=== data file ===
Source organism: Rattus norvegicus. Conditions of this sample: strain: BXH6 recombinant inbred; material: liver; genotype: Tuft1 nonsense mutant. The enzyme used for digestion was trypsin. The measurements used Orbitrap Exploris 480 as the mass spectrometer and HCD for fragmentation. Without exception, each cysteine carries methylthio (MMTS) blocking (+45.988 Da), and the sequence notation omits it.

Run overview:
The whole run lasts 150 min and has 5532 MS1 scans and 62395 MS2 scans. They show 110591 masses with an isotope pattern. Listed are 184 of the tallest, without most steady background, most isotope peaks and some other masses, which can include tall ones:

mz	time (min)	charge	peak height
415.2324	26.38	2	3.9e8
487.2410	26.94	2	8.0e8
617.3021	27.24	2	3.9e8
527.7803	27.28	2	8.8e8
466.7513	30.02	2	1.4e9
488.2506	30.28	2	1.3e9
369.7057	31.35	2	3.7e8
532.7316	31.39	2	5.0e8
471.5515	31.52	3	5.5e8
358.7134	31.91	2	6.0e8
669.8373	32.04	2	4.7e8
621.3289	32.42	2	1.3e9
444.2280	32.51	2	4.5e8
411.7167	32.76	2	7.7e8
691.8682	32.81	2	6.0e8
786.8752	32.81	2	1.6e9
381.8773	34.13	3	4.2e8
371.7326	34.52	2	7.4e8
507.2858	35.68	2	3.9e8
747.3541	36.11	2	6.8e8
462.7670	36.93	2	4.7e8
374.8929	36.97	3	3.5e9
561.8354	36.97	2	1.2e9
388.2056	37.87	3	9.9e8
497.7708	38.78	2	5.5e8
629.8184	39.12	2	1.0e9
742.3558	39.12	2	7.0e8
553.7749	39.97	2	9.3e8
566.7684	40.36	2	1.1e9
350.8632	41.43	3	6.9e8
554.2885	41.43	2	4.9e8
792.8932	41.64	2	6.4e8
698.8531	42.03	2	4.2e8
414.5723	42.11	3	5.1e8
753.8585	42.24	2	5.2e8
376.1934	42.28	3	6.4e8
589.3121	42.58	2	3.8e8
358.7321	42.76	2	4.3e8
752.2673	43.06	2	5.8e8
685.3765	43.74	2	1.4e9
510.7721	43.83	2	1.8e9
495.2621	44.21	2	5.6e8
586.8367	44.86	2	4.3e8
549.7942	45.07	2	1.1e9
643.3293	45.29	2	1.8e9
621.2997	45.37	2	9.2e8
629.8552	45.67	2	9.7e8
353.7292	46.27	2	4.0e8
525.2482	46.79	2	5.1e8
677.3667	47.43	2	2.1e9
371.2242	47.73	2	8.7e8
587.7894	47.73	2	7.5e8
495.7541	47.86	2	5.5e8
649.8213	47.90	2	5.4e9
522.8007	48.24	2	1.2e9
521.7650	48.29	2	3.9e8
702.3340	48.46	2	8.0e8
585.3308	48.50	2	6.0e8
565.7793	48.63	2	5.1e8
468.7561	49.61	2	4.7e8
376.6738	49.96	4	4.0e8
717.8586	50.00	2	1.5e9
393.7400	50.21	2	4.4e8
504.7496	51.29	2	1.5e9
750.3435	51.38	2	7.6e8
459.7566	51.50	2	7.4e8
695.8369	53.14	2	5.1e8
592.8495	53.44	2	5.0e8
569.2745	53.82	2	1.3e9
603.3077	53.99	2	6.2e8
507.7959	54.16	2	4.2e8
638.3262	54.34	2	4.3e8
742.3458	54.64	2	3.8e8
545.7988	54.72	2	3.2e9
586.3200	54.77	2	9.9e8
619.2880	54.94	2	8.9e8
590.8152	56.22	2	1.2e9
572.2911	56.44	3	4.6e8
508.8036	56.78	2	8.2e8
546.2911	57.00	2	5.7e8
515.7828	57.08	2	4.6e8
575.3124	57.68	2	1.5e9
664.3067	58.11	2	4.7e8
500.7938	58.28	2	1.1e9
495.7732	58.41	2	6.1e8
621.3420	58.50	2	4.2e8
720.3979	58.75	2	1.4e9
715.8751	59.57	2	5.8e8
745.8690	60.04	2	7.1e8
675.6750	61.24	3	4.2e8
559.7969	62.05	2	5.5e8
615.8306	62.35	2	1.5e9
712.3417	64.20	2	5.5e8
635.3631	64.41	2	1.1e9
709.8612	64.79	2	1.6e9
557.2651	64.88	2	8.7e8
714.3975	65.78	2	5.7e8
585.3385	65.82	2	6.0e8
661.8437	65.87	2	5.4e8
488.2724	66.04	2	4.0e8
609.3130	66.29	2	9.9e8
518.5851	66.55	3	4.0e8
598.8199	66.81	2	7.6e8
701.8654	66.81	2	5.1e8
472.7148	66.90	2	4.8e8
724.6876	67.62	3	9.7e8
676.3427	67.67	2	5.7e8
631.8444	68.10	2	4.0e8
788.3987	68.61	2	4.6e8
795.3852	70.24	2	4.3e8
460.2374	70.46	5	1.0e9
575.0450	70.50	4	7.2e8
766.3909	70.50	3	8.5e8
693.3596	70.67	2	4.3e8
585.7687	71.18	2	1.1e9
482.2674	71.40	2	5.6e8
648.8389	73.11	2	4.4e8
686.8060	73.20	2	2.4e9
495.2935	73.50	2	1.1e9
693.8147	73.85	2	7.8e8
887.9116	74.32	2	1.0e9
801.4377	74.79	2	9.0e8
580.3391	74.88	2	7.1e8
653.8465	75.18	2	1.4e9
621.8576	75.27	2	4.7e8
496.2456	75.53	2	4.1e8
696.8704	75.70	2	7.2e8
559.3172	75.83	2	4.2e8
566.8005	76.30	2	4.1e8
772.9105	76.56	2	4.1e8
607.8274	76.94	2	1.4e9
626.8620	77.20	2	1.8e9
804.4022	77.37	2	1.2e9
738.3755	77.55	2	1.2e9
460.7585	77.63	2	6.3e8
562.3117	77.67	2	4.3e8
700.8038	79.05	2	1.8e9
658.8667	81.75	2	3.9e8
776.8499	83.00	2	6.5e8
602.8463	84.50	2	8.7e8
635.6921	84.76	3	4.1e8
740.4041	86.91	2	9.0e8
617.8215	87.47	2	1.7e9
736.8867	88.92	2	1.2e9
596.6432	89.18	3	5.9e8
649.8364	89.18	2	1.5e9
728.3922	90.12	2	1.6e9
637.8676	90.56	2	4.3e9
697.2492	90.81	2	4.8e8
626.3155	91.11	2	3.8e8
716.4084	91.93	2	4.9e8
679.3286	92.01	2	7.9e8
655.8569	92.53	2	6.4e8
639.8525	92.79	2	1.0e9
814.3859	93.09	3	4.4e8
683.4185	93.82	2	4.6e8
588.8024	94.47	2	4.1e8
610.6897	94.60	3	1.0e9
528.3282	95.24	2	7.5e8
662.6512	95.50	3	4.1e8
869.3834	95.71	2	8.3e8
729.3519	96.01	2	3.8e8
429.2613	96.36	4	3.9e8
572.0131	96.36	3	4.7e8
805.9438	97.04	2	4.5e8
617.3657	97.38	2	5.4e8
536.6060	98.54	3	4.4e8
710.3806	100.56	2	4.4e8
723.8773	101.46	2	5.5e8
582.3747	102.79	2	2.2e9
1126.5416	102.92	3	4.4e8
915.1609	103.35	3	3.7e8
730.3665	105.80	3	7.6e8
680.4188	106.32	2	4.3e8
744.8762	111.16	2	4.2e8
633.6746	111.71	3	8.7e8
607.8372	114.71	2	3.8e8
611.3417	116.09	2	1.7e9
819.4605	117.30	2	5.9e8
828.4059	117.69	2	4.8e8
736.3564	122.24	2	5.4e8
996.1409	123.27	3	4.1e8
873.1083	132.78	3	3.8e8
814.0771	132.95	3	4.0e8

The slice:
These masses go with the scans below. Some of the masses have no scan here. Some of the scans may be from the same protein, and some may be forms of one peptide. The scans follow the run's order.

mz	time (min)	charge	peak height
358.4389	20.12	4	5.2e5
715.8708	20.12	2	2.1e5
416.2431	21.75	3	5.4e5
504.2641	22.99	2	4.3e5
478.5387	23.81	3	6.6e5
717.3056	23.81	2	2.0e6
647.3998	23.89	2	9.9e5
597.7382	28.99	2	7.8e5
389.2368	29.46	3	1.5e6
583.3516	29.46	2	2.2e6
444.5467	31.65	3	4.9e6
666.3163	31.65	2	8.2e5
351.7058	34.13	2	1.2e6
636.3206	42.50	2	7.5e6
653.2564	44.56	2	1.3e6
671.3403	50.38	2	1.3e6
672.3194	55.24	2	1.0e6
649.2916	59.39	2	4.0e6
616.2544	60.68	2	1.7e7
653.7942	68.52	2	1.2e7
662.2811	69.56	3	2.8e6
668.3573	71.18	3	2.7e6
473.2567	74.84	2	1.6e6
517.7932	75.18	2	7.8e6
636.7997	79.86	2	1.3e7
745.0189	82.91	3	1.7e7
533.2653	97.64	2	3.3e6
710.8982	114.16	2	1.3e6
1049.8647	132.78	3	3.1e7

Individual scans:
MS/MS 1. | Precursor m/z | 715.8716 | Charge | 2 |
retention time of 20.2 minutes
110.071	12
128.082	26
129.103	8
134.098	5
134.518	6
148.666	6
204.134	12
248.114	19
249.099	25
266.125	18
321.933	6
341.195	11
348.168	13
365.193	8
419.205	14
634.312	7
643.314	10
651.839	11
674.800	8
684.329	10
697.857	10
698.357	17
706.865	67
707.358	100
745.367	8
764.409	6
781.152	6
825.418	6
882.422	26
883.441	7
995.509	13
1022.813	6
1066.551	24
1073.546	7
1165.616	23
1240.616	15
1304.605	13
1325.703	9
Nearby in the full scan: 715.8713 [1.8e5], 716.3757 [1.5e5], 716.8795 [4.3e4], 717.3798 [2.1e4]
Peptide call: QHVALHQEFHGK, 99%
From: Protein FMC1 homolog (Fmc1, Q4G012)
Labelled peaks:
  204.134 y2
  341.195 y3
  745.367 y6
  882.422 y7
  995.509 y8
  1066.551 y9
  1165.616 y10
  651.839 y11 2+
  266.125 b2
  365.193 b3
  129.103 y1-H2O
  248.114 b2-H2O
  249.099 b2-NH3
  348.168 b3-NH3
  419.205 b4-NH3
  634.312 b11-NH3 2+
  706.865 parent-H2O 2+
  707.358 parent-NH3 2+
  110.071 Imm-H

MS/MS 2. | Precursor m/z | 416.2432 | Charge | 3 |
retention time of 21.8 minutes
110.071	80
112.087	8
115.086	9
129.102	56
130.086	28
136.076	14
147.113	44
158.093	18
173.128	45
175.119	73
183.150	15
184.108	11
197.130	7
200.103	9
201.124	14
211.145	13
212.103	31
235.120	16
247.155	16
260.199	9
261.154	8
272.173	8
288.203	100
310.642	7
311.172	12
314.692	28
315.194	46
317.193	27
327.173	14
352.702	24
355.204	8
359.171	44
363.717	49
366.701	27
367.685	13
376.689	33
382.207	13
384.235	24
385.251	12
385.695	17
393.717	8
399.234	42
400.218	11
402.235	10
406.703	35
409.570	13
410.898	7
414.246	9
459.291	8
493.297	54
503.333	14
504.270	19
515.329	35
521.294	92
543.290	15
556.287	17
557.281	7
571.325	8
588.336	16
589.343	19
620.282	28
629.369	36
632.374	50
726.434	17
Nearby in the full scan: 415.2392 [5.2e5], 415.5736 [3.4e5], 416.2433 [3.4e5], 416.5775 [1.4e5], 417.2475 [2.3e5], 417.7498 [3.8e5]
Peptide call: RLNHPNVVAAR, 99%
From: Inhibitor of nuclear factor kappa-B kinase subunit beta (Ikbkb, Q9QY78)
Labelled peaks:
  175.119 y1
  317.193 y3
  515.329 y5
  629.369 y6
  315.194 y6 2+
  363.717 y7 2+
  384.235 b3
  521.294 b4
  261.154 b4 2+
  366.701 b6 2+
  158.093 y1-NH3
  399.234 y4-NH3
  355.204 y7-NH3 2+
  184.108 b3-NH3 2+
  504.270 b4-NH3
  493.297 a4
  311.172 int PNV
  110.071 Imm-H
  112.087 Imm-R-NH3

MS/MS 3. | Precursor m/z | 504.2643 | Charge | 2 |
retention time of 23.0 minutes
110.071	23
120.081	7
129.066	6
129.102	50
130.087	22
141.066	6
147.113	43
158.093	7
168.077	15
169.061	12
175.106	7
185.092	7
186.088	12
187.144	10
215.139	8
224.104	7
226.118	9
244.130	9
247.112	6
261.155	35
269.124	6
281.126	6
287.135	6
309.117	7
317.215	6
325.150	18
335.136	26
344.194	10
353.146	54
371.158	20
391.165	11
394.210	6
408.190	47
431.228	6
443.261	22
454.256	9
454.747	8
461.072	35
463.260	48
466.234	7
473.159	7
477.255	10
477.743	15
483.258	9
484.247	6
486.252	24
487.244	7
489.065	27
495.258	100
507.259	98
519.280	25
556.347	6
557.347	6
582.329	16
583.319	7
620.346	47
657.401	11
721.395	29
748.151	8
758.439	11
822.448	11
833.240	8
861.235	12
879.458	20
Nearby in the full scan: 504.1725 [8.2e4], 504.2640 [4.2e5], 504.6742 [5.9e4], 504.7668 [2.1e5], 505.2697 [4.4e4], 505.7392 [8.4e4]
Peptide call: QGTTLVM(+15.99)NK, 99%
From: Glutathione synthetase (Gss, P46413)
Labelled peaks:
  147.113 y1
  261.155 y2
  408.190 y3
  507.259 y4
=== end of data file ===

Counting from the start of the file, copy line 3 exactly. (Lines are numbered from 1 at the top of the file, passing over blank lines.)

The whole run lasts 150 min and has 5532 MS1 scans and 62395 MS2 scans. They show 110591 masses with an isotope pattern. Listed are 184 of the tallest, without most steady background, most isotope peaks and some other masses, which can include tall ones: